The "slave law" as it's been dubbed, means employers can now demand that some employees work 400 hours overtime.
Thousands of Hungarians marched to the presidential palace on Friday night to protest against controversial labour law reforms.
They joined up with a rally led by the spoof Two Tailed Dog party and another demonstration staged by other opposition groups.
Launched over a decade ago as a joke, the party has now become a semi-serious force in Hungarian politics, using ironic humour to tackle practical issues.
The "slave law" as it's been dubbed, means employers can now demand that some employees work 400 hours overtime. The previous limit had been 250 hours.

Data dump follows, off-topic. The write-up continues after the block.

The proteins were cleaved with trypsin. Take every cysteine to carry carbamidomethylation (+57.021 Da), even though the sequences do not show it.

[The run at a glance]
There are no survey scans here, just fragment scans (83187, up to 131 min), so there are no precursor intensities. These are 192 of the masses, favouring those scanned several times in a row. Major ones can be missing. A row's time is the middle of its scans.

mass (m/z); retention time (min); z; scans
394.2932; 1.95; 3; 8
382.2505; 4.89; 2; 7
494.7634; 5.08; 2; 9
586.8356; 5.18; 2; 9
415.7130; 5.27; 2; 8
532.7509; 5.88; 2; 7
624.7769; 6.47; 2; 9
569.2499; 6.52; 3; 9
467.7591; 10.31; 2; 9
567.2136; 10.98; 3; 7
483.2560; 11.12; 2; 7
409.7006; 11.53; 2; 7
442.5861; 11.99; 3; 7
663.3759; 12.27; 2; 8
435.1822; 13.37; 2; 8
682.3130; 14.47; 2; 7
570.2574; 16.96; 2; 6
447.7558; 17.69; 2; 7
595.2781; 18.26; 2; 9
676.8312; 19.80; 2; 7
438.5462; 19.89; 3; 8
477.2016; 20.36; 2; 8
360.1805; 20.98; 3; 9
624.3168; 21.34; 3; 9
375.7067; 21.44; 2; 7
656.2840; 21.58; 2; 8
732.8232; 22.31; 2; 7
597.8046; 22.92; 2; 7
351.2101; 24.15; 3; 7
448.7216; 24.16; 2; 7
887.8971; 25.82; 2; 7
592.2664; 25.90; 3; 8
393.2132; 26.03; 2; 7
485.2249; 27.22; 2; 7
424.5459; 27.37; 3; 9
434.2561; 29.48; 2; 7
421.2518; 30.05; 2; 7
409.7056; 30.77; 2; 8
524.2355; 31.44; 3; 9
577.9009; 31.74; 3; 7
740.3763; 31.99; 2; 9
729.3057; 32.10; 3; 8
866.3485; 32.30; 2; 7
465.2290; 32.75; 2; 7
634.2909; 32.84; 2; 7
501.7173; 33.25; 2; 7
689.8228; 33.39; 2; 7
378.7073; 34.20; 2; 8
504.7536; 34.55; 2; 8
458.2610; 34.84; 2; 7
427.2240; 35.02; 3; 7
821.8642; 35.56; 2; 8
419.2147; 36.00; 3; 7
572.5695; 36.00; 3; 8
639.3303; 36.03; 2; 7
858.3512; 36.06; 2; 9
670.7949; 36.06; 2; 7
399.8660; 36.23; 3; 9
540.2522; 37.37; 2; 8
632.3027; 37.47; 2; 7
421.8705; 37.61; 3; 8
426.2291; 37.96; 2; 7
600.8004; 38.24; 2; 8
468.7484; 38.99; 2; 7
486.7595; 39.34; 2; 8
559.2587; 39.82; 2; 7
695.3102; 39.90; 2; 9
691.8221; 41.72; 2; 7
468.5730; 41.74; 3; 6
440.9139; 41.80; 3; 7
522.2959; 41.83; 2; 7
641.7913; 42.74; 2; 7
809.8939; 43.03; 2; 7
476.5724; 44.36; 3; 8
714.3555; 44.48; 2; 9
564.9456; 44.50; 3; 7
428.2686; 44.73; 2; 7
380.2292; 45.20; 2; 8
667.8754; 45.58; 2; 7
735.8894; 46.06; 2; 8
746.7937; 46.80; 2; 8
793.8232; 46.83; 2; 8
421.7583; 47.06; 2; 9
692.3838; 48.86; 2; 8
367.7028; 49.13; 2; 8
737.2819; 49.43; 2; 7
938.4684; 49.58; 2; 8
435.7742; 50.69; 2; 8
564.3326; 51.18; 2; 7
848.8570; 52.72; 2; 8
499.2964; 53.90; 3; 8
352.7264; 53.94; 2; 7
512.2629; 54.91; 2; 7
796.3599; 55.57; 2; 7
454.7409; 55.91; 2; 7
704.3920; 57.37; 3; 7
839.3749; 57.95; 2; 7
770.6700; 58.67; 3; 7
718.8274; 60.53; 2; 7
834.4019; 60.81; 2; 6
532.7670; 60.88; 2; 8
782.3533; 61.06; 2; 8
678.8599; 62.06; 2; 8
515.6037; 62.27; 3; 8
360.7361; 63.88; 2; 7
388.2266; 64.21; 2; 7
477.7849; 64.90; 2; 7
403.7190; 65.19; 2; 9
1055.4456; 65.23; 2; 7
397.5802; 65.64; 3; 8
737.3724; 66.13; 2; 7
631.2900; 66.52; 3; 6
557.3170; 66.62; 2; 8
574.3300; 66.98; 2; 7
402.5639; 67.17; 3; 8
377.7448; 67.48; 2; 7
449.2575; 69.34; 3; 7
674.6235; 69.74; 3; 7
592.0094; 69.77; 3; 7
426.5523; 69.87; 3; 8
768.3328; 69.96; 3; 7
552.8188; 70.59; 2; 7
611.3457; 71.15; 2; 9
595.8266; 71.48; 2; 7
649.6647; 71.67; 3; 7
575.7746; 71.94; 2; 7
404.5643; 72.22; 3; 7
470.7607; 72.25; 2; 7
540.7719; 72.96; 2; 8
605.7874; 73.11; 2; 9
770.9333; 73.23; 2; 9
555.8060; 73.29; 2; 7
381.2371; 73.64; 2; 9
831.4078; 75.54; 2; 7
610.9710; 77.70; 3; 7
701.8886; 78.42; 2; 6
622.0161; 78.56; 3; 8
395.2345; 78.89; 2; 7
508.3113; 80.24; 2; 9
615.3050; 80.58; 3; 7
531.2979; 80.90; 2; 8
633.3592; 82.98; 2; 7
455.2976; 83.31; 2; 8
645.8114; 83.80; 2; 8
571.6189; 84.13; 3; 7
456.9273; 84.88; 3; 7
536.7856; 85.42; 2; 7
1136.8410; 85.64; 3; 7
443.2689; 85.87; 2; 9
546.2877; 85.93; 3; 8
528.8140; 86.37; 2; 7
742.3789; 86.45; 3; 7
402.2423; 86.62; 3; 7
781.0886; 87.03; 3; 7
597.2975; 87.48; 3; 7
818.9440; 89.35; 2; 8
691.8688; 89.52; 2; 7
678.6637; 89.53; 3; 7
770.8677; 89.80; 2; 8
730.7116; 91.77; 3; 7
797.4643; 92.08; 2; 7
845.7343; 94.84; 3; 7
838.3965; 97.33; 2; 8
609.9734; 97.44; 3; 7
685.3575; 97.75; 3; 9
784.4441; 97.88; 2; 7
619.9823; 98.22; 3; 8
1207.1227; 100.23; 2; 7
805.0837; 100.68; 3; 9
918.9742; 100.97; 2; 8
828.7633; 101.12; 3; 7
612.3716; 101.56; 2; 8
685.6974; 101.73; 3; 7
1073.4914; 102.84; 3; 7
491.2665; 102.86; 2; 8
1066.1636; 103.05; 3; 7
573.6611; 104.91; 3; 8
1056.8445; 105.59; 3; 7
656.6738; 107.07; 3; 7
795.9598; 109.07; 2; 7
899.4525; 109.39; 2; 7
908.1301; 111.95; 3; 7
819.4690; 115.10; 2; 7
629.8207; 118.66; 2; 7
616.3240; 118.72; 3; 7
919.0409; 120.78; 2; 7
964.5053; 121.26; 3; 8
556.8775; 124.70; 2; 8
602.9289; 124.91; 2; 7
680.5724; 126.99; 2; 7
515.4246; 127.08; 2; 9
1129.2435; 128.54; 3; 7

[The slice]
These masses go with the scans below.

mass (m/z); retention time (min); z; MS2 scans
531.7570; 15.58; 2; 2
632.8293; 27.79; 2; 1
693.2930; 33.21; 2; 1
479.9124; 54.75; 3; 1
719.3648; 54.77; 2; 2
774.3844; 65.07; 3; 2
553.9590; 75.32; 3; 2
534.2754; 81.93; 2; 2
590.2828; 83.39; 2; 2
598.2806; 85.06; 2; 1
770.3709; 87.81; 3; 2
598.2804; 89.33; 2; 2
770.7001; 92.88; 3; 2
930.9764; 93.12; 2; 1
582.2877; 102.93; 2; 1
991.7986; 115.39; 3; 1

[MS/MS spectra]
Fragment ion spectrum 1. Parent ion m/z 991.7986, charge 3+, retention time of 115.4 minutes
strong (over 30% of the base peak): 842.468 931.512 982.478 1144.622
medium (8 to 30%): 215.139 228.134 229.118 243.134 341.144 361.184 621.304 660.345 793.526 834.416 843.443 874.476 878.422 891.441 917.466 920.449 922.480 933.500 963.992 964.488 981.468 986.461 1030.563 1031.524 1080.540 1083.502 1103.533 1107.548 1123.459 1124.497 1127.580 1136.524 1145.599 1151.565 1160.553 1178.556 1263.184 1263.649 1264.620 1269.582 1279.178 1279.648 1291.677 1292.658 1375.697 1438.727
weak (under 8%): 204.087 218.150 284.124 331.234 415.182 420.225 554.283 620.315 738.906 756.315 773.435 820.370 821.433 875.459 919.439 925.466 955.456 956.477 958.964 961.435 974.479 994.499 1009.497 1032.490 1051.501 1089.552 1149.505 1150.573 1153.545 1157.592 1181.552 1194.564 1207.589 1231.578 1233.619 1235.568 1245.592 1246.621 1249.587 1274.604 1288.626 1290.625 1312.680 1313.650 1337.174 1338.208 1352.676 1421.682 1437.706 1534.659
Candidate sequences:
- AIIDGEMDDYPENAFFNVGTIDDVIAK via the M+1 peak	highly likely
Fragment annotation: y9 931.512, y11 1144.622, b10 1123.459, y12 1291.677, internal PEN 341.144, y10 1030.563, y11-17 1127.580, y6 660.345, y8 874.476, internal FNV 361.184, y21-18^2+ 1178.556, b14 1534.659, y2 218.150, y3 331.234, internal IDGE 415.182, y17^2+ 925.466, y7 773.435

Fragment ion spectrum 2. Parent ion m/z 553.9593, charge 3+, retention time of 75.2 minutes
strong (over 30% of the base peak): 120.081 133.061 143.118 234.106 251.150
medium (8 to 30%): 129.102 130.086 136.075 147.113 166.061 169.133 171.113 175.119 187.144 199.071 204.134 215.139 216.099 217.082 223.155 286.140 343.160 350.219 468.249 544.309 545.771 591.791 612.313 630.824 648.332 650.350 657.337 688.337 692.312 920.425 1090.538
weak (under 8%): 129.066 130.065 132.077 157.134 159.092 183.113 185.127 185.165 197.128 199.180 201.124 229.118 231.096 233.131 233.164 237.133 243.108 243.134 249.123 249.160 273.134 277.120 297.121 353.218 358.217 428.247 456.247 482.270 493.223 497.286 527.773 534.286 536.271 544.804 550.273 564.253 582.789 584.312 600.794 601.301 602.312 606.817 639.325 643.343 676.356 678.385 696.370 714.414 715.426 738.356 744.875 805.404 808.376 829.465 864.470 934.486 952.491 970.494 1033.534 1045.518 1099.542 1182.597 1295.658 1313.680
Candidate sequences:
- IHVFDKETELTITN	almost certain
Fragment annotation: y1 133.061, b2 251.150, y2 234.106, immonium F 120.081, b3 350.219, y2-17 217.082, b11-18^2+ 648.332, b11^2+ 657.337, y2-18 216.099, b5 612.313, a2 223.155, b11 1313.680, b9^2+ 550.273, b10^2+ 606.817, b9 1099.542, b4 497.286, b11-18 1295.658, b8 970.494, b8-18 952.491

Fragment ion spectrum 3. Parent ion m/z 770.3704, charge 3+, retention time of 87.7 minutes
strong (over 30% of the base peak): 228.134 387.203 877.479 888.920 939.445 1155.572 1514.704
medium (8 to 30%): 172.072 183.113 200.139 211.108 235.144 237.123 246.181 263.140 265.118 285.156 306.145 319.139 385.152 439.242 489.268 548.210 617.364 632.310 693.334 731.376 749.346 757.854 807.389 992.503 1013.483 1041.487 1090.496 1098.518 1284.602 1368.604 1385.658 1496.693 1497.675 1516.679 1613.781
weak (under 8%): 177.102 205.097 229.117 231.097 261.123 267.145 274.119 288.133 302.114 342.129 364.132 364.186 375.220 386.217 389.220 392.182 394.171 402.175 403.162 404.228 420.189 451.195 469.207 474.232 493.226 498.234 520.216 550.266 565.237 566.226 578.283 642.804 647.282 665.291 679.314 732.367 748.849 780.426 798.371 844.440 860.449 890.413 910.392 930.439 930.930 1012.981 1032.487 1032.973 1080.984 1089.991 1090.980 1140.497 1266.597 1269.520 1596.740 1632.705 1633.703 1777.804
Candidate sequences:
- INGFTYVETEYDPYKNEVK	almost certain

Another law that has upset protesters will set up new courts which they say could be politically manipulated.
"I am sick of not seeing the consequences of things that are being done here, I am sick of the people's voice not being heard by the authorities," said one protester, who preferred to only give his first name, Istvan.
The protesters also oppose regulations that have led to the departure of the Central European University, founded by Hungarian-born billionaire George Soros, from Budapest.
President Orban said the protests have been partly stoked by activists paid by Soros, an accusation Soros' Open Society Foundation has denied.
The government says the labour reforms are needed because there's a serious labour shortage.
Hungary's population has been declining for years and there's a brain drain as young people head elsewhere in the EU for work.